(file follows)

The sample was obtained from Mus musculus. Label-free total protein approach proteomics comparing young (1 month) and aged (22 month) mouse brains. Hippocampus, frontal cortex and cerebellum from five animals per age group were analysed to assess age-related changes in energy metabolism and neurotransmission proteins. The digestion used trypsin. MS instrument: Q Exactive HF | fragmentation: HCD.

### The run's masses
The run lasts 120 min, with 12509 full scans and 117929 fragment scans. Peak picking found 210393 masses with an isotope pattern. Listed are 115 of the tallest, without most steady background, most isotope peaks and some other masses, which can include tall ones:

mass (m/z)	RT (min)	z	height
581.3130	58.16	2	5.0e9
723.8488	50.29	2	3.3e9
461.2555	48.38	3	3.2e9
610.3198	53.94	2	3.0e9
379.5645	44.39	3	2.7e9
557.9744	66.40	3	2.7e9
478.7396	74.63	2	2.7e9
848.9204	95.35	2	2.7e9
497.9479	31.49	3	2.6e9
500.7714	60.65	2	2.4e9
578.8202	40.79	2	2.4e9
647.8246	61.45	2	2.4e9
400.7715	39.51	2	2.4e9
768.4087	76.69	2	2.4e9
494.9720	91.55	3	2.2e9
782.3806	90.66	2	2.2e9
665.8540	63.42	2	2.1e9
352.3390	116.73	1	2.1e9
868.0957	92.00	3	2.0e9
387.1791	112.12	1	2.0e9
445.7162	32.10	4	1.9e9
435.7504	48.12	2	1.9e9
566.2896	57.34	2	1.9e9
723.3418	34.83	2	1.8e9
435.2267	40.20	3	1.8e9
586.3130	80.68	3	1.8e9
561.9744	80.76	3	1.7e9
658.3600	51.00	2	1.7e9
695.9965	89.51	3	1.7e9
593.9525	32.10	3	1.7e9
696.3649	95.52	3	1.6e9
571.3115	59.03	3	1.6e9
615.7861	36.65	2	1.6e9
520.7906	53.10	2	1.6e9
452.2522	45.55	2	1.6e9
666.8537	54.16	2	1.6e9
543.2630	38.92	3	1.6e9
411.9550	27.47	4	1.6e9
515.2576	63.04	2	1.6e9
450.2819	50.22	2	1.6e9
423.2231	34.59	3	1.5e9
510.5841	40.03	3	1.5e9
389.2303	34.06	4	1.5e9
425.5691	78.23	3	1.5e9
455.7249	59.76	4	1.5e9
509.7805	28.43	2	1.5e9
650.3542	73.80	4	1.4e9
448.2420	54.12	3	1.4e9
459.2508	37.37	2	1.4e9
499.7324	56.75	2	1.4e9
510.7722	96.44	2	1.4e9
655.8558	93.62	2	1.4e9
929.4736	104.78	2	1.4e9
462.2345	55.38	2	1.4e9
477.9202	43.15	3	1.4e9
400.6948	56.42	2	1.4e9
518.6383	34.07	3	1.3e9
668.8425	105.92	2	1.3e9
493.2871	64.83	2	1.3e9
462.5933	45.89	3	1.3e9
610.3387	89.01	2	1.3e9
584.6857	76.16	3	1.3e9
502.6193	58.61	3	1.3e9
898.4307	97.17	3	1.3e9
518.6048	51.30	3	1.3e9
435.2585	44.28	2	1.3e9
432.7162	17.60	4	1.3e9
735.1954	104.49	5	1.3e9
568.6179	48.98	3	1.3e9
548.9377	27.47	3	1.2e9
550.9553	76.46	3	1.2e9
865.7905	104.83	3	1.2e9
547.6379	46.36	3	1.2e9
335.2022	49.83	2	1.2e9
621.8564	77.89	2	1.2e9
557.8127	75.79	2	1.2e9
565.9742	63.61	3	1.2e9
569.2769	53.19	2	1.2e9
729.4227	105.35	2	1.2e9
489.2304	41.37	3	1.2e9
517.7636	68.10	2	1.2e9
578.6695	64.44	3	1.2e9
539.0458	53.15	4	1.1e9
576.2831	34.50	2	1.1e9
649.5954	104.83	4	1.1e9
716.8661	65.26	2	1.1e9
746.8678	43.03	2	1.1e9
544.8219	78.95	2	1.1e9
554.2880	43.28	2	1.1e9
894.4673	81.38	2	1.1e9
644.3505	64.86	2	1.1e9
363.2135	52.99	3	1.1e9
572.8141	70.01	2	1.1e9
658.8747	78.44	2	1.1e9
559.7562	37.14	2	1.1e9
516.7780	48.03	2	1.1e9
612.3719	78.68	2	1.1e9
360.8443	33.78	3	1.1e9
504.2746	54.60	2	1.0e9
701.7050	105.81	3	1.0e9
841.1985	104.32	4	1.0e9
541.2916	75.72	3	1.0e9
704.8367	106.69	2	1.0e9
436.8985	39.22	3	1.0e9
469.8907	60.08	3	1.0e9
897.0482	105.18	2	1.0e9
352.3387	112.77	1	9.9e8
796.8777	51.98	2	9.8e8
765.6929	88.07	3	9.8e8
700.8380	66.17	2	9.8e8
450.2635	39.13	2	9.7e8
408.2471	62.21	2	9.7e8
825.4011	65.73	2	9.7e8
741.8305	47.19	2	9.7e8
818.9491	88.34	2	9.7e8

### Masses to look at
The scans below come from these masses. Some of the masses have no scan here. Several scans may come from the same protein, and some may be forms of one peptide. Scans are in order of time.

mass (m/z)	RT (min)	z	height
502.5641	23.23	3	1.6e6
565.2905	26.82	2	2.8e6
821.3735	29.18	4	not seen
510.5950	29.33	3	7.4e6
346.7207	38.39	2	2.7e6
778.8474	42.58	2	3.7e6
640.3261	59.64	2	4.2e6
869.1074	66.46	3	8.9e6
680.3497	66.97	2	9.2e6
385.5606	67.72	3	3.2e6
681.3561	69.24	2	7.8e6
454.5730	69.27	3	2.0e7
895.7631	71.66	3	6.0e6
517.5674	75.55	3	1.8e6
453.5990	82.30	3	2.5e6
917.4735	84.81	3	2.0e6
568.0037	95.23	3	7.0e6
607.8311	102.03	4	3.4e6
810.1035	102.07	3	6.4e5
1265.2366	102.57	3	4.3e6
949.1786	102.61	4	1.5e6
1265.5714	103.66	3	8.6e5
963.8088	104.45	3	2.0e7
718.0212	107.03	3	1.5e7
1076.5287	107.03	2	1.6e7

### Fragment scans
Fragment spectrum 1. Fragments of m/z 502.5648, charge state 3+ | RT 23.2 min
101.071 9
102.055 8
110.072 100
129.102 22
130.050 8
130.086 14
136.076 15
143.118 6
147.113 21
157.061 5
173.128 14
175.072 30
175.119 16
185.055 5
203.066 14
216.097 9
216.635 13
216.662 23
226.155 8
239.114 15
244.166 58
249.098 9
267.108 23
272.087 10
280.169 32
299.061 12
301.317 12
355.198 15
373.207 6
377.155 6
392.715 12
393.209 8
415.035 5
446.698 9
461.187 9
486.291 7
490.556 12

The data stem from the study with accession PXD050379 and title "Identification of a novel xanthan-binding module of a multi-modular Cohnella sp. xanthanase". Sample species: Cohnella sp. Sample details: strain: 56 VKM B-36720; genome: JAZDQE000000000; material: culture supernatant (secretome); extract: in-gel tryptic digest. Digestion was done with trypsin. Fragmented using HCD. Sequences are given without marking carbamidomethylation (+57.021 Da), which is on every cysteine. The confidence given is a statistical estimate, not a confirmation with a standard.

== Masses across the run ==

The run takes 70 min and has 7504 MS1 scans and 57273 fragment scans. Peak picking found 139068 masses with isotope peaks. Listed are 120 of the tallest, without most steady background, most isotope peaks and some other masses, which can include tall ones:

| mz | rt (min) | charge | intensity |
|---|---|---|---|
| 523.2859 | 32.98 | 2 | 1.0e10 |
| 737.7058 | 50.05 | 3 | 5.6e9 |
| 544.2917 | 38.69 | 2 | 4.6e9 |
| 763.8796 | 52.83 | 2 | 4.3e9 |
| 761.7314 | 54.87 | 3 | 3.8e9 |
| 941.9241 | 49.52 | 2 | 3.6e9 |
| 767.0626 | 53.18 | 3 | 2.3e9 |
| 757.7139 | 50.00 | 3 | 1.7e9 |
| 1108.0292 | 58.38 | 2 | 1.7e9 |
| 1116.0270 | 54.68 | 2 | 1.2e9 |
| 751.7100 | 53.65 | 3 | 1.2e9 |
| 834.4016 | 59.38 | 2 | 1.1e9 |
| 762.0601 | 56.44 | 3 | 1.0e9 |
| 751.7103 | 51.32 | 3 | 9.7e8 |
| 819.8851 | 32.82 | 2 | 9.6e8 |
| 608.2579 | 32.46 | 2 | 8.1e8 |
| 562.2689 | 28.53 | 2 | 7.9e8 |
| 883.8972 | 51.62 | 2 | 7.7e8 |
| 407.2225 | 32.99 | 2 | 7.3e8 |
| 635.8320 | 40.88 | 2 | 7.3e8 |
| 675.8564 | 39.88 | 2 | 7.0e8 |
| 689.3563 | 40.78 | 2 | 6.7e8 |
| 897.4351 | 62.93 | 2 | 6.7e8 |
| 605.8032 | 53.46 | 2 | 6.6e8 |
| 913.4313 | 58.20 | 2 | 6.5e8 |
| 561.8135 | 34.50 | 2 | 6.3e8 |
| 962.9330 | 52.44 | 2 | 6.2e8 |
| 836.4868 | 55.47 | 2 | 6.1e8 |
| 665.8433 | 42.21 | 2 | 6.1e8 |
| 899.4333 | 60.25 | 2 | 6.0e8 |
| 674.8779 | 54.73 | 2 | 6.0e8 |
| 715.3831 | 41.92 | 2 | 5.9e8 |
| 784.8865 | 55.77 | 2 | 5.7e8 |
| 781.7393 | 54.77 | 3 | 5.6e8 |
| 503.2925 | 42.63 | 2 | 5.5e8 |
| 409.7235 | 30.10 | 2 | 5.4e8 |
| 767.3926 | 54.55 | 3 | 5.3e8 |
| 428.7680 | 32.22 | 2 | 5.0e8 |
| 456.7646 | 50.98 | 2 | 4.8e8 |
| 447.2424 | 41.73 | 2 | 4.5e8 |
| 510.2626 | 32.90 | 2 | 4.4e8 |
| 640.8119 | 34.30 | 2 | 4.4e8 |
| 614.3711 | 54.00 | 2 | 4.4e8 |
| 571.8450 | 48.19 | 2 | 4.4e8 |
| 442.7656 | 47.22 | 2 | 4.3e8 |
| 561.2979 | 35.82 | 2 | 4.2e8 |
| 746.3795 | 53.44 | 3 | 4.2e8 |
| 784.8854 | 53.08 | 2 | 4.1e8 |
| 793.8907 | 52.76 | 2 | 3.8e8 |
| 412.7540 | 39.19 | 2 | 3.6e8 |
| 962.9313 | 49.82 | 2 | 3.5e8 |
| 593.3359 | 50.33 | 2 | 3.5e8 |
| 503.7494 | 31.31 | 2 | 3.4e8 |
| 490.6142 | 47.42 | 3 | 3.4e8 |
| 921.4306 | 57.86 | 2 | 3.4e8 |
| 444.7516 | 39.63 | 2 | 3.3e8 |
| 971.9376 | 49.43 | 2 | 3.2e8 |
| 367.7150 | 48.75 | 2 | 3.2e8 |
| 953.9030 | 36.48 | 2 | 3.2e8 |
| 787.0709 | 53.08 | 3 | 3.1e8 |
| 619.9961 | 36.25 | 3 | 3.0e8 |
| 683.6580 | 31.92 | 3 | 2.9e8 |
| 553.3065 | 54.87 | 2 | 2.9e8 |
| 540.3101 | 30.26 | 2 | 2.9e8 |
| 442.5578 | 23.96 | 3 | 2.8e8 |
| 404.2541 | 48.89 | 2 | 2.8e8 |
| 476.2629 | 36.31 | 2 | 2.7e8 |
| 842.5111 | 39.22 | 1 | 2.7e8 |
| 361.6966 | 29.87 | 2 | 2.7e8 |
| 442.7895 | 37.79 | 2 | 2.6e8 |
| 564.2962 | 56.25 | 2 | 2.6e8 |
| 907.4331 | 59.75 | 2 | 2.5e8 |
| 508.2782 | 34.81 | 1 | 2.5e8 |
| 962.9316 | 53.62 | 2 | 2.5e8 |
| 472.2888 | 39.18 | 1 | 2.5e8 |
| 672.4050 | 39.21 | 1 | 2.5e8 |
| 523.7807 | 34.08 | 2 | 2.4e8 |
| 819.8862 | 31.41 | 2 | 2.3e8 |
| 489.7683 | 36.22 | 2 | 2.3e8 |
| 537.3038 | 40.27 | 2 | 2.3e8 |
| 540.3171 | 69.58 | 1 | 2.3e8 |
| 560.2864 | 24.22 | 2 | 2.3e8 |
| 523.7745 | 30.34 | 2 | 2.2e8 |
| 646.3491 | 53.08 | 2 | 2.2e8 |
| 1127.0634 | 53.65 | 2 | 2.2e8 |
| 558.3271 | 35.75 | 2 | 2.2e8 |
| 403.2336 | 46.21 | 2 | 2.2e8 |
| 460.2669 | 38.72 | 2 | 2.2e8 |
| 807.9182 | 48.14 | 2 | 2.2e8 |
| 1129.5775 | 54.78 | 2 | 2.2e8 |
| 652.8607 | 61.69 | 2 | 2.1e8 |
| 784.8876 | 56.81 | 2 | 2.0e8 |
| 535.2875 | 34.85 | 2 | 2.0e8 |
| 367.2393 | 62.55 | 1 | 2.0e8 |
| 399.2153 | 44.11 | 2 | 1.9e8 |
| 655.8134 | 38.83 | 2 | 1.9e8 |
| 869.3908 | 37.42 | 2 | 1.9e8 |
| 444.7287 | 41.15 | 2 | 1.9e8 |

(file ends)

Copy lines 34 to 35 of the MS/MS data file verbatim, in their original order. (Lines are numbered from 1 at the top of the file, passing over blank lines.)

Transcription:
593.9525	32.10	3	1.7e9
696.3649	95.52	3	1.6e9